ENGLEWOOD — Randy Moss is in love.
The object of his affection? The Oakland Raiders.
The talented but troublesome wide receiver can’t wait to wear No. 18 for the silver and black. Moss feels the organization will understand his troubled soul a little more than the Minnesota Vikings did.
They’ll be more tolerant of his antics (like pretending to moon the Green Bay crowd in the playoffs) and sideline shenanigans (such as walking off the field before the game was complete against Washington).
Raider Nation loves colorful characters, and Moss definitely qualifies.
“I’m happy to be here,” Moss said at his March 3rd press conference in Oakland. “I’ve still got love in Minnesota, but with the Oakland Raiders, I get a new start and a chance to go to the Super Bowl.
“I’m committed to excellence and I just want to win, baby.”
Most AFC West cornerbacks would be shaking in their Nikes with the signing of Moss. After all, he’s made it a habit of burning cornerbacks worse than a defective toaster.
But Denver cornerback Champ Bailey won’t be hiding under the covers anytime soon. He’s looking forward to the challenge of stopping a receiver who’s had six seasons of 1,000 or more yards since entering the league in 1998.
“I love to play the best every week,” Bailey said of Moss, who has 90 career touchdowns. “To have him twice a year, that’s big.”
Bailey has never covered Moss. In fact, he’s never even met him. Well, outside of a brief conversation once, but that’s it.
Even though Bailey and Moss are perennial Pro Bowlers, both have been to five, they didn’t travel in the same circles in Hawaii. That is, when Moss showed up. Moss made a habit of skipping Pro Bowls, although he was named the MVP of the 2000 game after a nine-catch, 212-yard afternoon.
“He stopped coming for some reason,” Bailey said.
The signing of Moss will make fellow wideout Jerry Porter that much more difficult to cover, as if he wasn’t before. Porter torched Denver in a 25-24 win on Nov. 28 when he had six catches for 135 yards and three touchdowns.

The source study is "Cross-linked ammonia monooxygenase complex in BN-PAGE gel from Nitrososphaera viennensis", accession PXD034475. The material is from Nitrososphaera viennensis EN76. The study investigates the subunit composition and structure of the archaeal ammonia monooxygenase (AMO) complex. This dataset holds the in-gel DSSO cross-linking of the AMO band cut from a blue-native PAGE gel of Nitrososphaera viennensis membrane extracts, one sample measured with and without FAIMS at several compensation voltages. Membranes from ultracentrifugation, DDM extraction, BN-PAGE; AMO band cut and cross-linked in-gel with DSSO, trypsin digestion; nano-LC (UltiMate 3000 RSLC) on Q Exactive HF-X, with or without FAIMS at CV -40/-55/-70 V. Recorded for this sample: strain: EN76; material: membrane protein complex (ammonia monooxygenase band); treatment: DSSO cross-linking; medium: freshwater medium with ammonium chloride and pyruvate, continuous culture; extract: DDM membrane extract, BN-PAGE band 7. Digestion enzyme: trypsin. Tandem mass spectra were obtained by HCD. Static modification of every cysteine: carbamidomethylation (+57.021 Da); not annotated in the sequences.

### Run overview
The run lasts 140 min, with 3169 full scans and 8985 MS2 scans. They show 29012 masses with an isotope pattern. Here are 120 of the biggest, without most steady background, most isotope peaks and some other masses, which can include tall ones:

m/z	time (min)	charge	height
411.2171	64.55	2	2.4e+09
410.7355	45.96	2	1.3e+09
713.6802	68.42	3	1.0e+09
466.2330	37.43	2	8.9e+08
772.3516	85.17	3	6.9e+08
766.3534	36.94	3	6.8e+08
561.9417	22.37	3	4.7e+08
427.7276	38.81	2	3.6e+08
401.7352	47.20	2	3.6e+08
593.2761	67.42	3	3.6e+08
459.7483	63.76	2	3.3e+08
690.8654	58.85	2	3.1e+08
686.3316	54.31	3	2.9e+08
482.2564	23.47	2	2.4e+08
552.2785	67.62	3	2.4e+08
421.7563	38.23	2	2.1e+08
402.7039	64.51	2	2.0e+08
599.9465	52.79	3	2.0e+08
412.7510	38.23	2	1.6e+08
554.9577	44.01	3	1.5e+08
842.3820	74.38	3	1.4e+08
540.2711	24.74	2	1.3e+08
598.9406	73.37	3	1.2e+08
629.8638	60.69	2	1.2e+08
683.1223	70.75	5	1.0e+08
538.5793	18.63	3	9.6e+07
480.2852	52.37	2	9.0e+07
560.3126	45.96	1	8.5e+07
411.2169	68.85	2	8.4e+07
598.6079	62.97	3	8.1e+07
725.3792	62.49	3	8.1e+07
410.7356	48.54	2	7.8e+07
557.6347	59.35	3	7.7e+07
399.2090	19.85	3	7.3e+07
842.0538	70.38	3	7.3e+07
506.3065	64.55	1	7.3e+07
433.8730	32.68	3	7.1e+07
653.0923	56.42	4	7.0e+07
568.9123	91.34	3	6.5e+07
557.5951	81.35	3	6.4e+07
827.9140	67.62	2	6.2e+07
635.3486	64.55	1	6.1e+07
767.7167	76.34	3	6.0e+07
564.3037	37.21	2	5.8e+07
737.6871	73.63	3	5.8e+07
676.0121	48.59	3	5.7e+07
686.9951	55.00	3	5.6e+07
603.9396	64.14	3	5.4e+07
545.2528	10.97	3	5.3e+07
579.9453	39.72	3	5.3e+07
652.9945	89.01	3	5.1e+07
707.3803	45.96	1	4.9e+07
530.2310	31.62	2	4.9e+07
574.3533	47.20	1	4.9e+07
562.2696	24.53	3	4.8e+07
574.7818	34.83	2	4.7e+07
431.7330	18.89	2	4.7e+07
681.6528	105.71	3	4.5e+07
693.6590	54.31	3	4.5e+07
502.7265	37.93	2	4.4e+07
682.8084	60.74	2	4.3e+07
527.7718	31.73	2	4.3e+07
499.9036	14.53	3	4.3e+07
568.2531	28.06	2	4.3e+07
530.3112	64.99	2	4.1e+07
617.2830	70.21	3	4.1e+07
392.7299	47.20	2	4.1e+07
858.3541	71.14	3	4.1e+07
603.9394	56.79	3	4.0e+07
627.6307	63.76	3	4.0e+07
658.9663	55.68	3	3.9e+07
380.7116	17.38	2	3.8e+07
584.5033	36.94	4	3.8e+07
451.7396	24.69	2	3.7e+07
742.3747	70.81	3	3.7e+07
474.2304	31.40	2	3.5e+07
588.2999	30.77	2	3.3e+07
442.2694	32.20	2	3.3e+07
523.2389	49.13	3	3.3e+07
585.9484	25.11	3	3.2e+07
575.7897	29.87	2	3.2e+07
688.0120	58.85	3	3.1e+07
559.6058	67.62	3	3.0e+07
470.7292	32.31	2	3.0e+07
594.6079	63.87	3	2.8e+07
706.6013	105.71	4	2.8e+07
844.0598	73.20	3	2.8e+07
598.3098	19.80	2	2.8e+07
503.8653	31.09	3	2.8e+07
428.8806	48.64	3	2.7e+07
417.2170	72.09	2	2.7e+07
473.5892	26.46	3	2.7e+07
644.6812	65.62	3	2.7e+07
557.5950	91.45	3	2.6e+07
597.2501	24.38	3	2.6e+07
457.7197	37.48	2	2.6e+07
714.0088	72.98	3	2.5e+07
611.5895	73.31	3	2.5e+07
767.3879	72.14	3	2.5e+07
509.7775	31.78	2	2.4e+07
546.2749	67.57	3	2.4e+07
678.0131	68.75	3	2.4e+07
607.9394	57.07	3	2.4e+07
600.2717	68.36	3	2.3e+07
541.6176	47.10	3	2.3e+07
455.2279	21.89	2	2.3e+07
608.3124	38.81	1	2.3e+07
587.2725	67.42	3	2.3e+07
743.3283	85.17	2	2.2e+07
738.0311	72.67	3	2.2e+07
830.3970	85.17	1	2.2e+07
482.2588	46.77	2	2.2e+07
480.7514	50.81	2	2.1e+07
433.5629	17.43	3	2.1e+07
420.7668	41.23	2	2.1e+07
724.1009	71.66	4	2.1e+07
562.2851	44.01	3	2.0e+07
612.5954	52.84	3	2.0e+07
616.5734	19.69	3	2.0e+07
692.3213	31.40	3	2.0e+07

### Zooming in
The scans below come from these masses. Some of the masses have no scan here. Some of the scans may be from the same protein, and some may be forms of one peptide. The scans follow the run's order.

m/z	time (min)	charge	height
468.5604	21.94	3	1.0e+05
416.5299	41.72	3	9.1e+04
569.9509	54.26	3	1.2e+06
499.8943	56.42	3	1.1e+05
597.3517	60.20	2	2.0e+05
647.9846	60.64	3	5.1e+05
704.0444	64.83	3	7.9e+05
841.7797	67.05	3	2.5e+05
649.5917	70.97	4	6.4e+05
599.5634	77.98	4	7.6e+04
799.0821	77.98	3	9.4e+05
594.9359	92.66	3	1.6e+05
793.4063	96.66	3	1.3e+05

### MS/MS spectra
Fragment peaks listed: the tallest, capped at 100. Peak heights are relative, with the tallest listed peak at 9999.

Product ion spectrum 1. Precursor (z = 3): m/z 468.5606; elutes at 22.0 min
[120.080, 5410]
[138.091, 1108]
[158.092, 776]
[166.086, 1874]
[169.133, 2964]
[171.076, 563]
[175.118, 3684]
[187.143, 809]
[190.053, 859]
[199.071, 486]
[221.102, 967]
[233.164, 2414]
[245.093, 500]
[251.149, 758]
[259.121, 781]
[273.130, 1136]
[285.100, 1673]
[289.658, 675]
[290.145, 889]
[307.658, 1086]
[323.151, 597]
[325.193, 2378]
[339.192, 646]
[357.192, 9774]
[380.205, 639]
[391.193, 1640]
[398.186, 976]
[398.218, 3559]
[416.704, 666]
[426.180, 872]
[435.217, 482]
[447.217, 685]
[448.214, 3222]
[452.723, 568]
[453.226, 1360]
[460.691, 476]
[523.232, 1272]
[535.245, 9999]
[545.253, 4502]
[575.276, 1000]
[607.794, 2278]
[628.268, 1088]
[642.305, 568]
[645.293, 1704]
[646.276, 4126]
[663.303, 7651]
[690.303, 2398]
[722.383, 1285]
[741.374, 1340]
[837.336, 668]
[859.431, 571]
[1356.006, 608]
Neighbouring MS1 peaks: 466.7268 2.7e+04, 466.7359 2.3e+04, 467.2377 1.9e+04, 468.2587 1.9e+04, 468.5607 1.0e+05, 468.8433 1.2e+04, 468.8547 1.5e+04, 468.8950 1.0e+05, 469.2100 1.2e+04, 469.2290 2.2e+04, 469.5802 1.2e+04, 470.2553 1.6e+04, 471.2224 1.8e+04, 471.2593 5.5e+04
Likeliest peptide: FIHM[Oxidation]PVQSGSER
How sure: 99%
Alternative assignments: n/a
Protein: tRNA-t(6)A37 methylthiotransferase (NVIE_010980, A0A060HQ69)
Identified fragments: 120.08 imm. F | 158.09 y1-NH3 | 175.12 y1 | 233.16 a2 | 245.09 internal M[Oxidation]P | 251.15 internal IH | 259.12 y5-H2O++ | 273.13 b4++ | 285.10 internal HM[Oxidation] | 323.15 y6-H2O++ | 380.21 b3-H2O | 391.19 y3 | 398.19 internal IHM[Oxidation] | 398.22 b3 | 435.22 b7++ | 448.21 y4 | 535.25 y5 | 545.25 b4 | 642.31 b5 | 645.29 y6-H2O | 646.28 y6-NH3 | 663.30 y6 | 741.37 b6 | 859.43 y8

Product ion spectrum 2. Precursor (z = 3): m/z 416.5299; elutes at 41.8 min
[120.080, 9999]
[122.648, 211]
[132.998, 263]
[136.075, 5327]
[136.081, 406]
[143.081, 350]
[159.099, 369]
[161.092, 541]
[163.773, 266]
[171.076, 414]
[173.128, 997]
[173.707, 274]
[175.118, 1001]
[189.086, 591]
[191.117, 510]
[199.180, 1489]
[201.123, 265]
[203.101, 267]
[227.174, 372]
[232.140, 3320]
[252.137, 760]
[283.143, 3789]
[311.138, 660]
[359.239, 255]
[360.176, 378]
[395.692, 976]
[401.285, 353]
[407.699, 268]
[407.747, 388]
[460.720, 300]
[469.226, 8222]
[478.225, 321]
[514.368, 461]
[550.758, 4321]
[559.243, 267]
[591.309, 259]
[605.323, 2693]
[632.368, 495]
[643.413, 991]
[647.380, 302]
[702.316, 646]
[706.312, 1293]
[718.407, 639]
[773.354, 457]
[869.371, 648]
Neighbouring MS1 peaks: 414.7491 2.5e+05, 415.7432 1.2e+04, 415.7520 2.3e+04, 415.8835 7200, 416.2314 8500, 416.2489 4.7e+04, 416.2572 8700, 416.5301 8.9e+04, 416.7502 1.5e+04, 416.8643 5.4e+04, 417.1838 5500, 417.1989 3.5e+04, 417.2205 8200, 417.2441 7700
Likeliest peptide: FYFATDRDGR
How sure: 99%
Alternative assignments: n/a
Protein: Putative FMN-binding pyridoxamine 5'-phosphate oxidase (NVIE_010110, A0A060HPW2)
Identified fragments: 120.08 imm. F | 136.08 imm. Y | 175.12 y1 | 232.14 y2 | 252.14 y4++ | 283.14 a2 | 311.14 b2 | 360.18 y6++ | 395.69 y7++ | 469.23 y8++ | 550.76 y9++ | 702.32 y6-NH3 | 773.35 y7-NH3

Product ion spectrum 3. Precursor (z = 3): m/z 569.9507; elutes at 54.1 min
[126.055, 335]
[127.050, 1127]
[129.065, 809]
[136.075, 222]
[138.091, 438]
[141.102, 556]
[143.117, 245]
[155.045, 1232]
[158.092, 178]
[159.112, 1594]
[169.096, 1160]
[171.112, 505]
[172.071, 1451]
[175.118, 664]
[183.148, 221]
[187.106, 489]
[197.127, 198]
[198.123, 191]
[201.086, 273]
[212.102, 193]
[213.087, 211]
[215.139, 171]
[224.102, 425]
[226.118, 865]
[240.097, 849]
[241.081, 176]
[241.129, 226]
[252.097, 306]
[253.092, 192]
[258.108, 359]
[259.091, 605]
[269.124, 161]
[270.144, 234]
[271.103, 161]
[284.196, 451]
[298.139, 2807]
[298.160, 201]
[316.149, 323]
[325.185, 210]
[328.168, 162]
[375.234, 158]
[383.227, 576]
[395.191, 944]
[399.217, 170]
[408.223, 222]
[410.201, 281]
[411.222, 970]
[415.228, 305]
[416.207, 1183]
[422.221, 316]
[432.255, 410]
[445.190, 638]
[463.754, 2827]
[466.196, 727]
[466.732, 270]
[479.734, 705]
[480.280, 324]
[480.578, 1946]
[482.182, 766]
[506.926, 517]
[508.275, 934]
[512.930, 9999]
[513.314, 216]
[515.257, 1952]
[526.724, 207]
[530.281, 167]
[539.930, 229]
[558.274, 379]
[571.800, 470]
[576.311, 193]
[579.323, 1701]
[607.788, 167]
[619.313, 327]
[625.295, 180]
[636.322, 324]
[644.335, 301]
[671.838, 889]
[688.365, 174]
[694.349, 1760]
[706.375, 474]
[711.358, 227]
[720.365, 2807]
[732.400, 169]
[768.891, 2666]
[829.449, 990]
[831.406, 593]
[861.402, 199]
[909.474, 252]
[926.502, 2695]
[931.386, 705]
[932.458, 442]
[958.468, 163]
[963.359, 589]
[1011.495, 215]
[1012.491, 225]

“I think people are going to sleep on him,” Bailey said. “We won’t; we know what he’s capable of. He makes that offense even more dangerous. (Raiders coach) Norv Turner loves to throw the ball up so that’s going to help them.”
That also makes Bailey lick his lips. The more times the ball goes up in the air, the better his chances for a pick. Bailey had three interceptions last season. With a revamped defensive line, which should apply more heat, Bailey feels more interceptions should be forthcoming.
“Everything we’ve done (this offseason) is better for us,” Bailey said.
The only negative was losing fellow cornerback Kelly Herndon, who signed an offer sheet with Seattle that Denver didn’t match.
“You hate to lose a guy like Kelly,” Bailey said. “He’s a guy who’ll give you 100 percent every play. But you’ve got to move on; that’s the way this league is.”
Plus, the Broncos expect a healthy Lenny Walls to earn the starting job. Walls missed time with an ankle injury and then a separated shoulder.
“Lenny’s going to have a good season,” Bailey predicted.
That’s a requirement. After Walls, it’s slim pickings in the secondary. The Broncos do have Roc Alexander, who was torched in the playoff game against Indianapolis by Reggie Wayne, and Jeff Shoate. It may be an area addressed during the 2005 NFL draft on April 23-24, especially with Moss entering the division.
Not that there’s any doubt who Bailey will cover when Denver plays Oakland. He’s never really seen Moss play, other than on ESPN highlights.
“But he’ll get a lot of my attention this year,” Bailey said.